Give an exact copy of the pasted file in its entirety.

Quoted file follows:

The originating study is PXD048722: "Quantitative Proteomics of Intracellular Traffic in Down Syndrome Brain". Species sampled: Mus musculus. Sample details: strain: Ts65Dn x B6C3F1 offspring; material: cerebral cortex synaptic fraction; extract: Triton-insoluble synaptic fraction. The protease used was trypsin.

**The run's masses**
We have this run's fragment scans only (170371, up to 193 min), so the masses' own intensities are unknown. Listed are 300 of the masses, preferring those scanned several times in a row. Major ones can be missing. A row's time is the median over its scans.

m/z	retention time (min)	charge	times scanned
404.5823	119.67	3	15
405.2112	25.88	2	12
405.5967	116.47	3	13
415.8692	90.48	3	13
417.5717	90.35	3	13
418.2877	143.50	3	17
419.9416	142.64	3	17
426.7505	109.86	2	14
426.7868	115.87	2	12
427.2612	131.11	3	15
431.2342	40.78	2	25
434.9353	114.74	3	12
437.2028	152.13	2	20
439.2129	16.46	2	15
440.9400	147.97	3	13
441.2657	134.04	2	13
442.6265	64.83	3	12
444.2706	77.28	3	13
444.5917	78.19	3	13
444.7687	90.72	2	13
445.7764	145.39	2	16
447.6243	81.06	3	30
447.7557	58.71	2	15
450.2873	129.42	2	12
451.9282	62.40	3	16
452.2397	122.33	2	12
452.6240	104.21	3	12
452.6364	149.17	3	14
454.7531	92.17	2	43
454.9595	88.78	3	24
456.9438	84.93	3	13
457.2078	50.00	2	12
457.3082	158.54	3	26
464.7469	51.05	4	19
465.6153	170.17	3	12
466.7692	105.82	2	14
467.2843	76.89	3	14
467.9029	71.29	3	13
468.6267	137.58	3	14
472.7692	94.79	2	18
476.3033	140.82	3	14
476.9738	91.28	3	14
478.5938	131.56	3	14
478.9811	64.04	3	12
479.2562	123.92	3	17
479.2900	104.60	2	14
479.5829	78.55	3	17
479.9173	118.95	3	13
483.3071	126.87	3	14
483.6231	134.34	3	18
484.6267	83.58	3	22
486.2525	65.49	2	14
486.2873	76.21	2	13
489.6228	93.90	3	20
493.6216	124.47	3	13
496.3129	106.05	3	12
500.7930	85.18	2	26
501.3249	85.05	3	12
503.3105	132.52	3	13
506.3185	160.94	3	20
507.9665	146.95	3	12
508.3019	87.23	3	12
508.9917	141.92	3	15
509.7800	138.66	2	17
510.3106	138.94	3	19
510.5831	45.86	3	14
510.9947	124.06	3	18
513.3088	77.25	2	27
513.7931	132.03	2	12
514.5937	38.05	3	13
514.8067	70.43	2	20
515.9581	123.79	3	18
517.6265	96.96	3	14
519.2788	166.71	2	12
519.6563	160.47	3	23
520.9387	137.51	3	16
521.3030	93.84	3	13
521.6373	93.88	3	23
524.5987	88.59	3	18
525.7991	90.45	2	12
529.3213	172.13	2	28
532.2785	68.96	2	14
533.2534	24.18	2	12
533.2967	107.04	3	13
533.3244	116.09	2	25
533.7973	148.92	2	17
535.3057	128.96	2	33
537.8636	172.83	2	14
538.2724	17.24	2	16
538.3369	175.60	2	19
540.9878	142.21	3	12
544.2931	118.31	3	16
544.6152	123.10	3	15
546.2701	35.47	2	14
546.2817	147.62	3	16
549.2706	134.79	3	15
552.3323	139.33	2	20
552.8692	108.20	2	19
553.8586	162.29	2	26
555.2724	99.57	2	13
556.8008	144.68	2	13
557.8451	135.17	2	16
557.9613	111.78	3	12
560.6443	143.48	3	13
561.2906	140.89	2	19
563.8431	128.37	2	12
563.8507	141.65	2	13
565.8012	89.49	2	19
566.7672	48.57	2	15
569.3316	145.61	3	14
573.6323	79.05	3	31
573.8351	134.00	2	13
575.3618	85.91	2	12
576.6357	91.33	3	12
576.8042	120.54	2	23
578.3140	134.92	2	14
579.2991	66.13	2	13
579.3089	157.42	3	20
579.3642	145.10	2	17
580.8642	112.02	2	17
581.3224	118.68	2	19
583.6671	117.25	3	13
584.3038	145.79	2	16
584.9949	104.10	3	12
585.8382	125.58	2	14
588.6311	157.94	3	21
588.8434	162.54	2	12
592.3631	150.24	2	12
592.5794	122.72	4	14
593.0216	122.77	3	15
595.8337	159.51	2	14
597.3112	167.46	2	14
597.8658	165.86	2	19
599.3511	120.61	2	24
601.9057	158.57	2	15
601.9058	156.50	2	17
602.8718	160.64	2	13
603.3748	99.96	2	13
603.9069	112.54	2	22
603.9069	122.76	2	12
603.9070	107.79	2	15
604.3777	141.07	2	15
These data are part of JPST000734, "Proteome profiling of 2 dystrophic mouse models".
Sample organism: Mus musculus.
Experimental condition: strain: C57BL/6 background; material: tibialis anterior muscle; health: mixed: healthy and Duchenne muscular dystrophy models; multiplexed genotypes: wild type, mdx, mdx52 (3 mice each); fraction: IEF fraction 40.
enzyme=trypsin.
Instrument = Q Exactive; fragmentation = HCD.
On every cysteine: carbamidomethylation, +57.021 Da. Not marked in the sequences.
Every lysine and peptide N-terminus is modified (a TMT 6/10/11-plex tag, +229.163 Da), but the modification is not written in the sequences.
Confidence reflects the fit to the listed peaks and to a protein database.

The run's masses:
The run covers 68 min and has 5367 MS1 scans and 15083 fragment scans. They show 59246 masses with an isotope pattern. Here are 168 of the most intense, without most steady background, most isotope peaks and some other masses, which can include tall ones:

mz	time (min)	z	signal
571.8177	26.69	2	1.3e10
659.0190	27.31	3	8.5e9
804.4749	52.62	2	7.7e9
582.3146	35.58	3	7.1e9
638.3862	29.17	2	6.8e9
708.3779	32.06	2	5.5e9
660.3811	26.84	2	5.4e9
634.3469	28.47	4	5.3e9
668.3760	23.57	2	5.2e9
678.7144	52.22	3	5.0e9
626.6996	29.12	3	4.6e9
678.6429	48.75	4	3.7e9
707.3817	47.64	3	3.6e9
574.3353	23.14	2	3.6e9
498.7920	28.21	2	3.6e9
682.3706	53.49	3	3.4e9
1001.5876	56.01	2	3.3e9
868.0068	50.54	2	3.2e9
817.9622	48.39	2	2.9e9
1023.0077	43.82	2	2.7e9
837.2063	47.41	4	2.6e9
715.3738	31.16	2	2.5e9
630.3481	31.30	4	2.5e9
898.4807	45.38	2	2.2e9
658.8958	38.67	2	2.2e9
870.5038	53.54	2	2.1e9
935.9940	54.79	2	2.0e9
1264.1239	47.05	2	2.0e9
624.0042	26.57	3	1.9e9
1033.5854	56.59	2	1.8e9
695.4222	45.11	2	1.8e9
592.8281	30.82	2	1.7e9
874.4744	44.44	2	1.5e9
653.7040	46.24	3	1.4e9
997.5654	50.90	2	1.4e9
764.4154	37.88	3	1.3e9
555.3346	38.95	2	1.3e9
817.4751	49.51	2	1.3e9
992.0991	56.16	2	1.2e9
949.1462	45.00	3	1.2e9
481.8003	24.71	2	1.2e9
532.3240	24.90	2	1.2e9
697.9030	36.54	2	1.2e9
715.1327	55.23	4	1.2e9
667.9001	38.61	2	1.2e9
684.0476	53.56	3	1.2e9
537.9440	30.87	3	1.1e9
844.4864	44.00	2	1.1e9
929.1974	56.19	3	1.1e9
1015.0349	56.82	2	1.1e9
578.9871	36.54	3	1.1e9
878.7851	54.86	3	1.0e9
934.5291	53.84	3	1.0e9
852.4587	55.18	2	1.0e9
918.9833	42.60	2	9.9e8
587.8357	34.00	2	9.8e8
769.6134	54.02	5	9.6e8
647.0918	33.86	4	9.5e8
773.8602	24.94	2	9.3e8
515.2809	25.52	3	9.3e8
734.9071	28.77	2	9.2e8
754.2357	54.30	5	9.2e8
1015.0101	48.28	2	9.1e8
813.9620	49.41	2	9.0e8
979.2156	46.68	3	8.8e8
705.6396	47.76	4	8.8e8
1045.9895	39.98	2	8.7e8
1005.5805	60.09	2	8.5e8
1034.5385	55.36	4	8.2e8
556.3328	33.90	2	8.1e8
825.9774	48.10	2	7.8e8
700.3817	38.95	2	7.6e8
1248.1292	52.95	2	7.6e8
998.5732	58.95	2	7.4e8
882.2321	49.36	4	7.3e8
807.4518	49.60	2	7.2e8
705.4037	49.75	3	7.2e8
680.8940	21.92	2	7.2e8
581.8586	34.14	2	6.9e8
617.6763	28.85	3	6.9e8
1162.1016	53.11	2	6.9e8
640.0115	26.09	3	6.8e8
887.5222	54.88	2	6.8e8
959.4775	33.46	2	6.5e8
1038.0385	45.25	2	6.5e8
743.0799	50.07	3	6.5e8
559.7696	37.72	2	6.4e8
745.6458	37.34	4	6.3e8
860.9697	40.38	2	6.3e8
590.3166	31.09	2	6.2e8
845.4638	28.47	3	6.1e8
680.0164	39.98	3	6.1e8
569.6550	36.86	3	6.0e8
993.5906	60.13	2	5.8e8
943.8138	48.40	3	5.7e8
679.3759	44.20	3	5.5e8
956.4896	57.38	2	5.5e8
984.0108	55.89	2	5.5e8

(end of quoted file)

The originating study is PXD048722: "Quantitative Proteomics of Intracellular Traffic in Down Syndrome Brain". Species sampled: Mus musculus. Sample details: strain: Ts65Dn x B6C3F1 offspring; material: cerebral cortex synaptic fraction; extract: Triton-insoluble synaptic fraction. The protease used was trypsin.

**The run's masses**
We have this run's fragment scans only (170371, up to 193 min), so the masses' own intensities are unknown. Listed are 300 of the masses, preferring those scanned several times in a row. Major ones can be missing. A row's time is the median over its scans.

m/z	retention time (min)	charge	times scanned
404.5823	119.67	3	15
405.2112	25.88	2	12
405.5967	116.47	3	13
415.8692	90.48	3	13
417.5717	90.35	3	13
418.2877	143.50	3	17
419.9416	142.64	3	17
426.7505	109.86	2	14
426.7868	115.87	2	12
427.2612	131.11	3	15
431.2342	40.78	2	25
434.9353	114.74	3	12
437.2028	152.13	2	20
439.2129	16.46	2	15
440.9400	147.97	3	13
441.2657	134.04	2	13
442.6265	64.83	3	12
444.2706	77.28	3	13
444.5917	78.19	3	13
444.7687	90.72	2	13
445.7764	145.39	2	16
447.6243	81.06	3	30
447.7557	58.71	2	15
450.2873	129.42	2	12
451.9282	62.40	3	16
452.2397	122.33	2	12
452.6240	104.21	3	12
452.6364	149.17	3	14
454.7531	92.17	2	43
454.9595	88.78	3	24
456.9438	84.93	3	13
457.2078	50.00	2	12
457.3082	158.54	3	26
464.7469	51.05	4	19
465.6153	170.17	3	12
466.7692	105.82	2	14
467.2843	76.89	3	14
467.9029	71.29	3	13
468.6267	137.58	3	14
472.7692	94.79	2	18
476.3033	140.82	3	14
476.9738	91.28	3	14
478.5938	131.56	3	14
478.9811	64.04	3	12
479.2562	123.92	3	17
479.2900	104.60	2	14
479.5829	78.55	3	17
479.9173	118.95	3	13
483.3071	126.87	3	14
483.6231	134.34	3	18
484.6267	83.58	3	22
486.2525	65.49	2	14
486.2873	76.21	2	13
489.6228	93.90	3	20
493.6216	124.47	3	13
496.3129	106.05	3	12
500.7930	85.18	2	26
501.3249	85.05	3	12
503.3105	132.52	3	13
506.3185	160.94	3	20
507.9665	146.95	3	12
508.3019	87.23	3	12
508.9917	141.92	3	15
509.7800	138.66	2	17
510.3106	138.94	3	19
510.5831	45.86	3	14
510.9947	124.06	3	18
513.3088	77.25	2	27
513.7931	132.03	2	12
514.5937	38.05	3	13
514.8067	70.43	2	20
515.9581	123.79	3	18
517.6265	96.96	3	14
519.2788	166.71	2	12
519.6563	160.47	3	23
520.9387	137.51	3	16
521.3030	93.84	3	13
521.6373	93.88	3	23
524.5987	88.59	3	18
525.7991	90.45	2	12
529.3213	172.13	2	28
532.2785	68.96	2	14
533.2534	24.18	2	12
533.2967	107.04	3	13
533.3244	116.09	2	25
533.7973	148.92	2	17
535.3057	128.96	2	33
537.8636	172.83	2	14
538.2724	17.24	2	16
538.3369	175.60	2	19
540.9878	142.21	3	12
544.2931	118.31	3	16
544.6152	123.10	3	15
546.2701	35.47	2	14
546.2817	147.62	3	16
549.2706	134.79	3	15
552.3323	139.33	2	20
552.8692	108.20	2	19
553.8586	162.29	2	26
555.2724	99.57	2	13
556.8008	144.68	2	13
557.8451	135.17	2	16
557.9613	111.78	3	12
560.6443	143.48	3	13
561.2906	140.89	2	19
563.8431	128.37	2	12
563.8507	141.65	2	13
565.8012	89.49	2	19
566.7672	48.57	2	15
569.3316	145.61	3	14
573.6323	79.05	3	31
573.8351	134.00	2	13
575.3618	85.91	2	12
576.6357	91.33	3	12
576.8042	120.54	2	23
578.3140	134.92	2	14
579.2991	66.13	2	13
579.3089	157.42	3	20
579.3642	145.10	2	17
580.8642	112.02	2	17
581.3224	118.68	2	19
583.6671	117.25	3	13
584.3038	145.79	2	16
584.9949	104.10	3	12
585.8382	125.58	2	14
588.6311	157.94	3	21
588.8434	162.54	2	12
592.3631	150.24	2	12
592.5794	122.72	4	14
593.0216	122.77	3	15
595.8337	159.51	2	14
597.3112	167.46	2	14
597.8658	165.86	2	19
599.3511	120.61	2	24
601.9057	158.57	2	15
601.9058	156.50	2	17
602.8718	160.64	2	13
603.3748	99.96	2	13
603.9069	112.54	2	22
603.9069	122.76	2	12
603.9070	107.79	2	15
604.3777	141.07	2	15
These data are part of JPST000734, "Proteome profiling of 2 dystrophic mouse models".
Sample organism: Mus musculus.
Experimental condition: strain: C57BL/6 background; material: tibialis anterior muscle; health: mixed: healthy and Duchenne muscular dystrophy models; multiplexed genotypes: wild type, mdx, mdx52 (3 mice each); fraction: IEF fraction 40.
enzyme=trypsin.
Instrument = Q Exactive; fragmentation = HCD.
On every cysteine: carbamidomethylation, +57.021 Da. Not marked in the sequences.
Every lysine and peptide N-terminus is modified (a TMT 6/10/11-plex tag, +229.163 Da), but the modification is not written in the sequences.
Confidence reflects the fit to the listed peaks and to a protein database.

The run's masses:
The run covers 68 min and has 5367 MS1 scans and 15083 fragment scans. They show 59246 masses with an isotope pattern. Here are 168 of the most intense, without most steady background, most isotope peaks and some other masses, which can include tall ones:

mz	time (min)	z	signal
571.8177	26.69	2	1.3e10
659.0190	27.31	3	8.5e9
804.4749	52.62	2	7.7e9
582.3146	35.58	3	7.1e9
638.3862	29.17	2	6.8e9
708.3779	32.06	2	5.5e9
660.3811	26.84	2	5.4e9
634.3469	28.47	4	5.3e9
668.3760	23.57	2	5.2e9
678.7144	52.22	3	5.0e9
626.6996	29.12	3	4.6e9
678.6429	48.75	4	3.7e9
707.3817	47.64	3	3.6e9
574.3353	23.14	2	3.6e9
498.7920	28.21	2	3.6e9
682.3706	53.49	3	3.4e9
1001.5876	56.01	2	3.3e9
868.0068	50.54	2	3.2e9
817.9622	48.39	2	2.9e9
1023.0077	43.82	2	2.7e9
837.2063	47.41	4	2.6e9
715.3738	31.16	2	2.5e9
630.3481	31.30	4	2.5e9
898.4807	45.38	2	2.2e9
658.8958	38.67	2	2.2e9
870.5038	53.54	2	2.1e9
935.9940	54.79	2	2.0e9
1264.1239	47.05	2	2.0e9
624.0042	26.57	3	1.9e9
1033.5854	56.59	2	1.8e9
695.4222	45.11	2	1.8e9
592.8281	30.82	2	1.7e9
874.4744	44.44	2	1.5e9
653.7040	46.24	3	1.4e9
997.5654	50.90	2	1.4e9
764.4154	37.88	3	1.3e9
555.3346	38.95	2	1.3e9
817.4751	49.51	2	1.3e9
992.0991	56.16	2	1.2e9
949.1462	45.00	3	1.2e9
481.8003	24.71	2	1.2e9
532.3240	24.90	2	1.2e9
697.9030	36.54	2	1.2e9
715.1327	55.23	4	1.2e9
667.9001	38.61	2	1.2e9
684.0476	53.56	3	1.2e9
537.9440	30.87	3	1.1e9
844.4864	44.00	2	1.1e9
929.1974	56.19	3	1.1e9
1015.0349	56.82	2	1.1e9
578.9871	36.54	3	1.1e9
878.7851	54.86	3	1.0e9
934.5291	53.84	3	1.0e9
852.4587	55.18	2	1.0e9
918.9833	42.60	2	9.9e8
587.8357	34.00	2	9.8e8
769.6134	54.02	5	9.6e8
647.0918	33.86	4	9.5e8
773.8602	24.94	2	9.3e8
515.2809	25.52	3	9.3e8
734.9071	28.77	2	9.2e8
754.2357	54.30	5	9.2e8
1015.0101	48.28	2	9.1e8
813.9620	49.41	2	9.0e8
979.2156	46.68	3	8.8e8
705.6396	47.76	4	8.8e8
1045.9895	39.98	2	8.7e8
1005.5805	60.09	2	8.5e8
1034.5385	55.36	4	8.2e8
556.3328	33.90	2	8.1e8
825.9774	48.10	2	7.8e8
700.3817	38.95	2	7.6e8
1248.1292	52.95	2	7.6e8
998.5732	58.95	2	7.4e8
882.2321	49.36	4	7.3e8
807.4518	49.60	2	7.2e8
705.4037	49.75	3	7.2e8
680.8940	21.92	2	7.2e8
581.8586	34.14	2	6.9e8
617.6763	28.85	3	6.9e8
1162.1016	53.11	2	6.9e8
640.0115	26.09	3	6.8e8
887.5222	54.88	2	6.8e8
959.4775	33.46	2	6.5e8
1038.0385	45.25	2	6.5e8
743.0799	50.07	3	6.5e8
559.7696	37.72	2	6.4e8
745.6458	37.34	4	6.3e8
860.9697	40.38	2	6.3e8
590.3166	31.09	2	6.2e8
845.4638	28.47	3	6.1e8
680.0164	39.98	3	6.1e8
569.6550	36.86	3	6.0e8
993.5906	60.13	2	5.8e8
943.8138	48.40	3	5.7e8
679.3759	44.20	3	5.5e8
956.4896	57.38	2	5.5e8
984.0108	55.89	2	5.5e8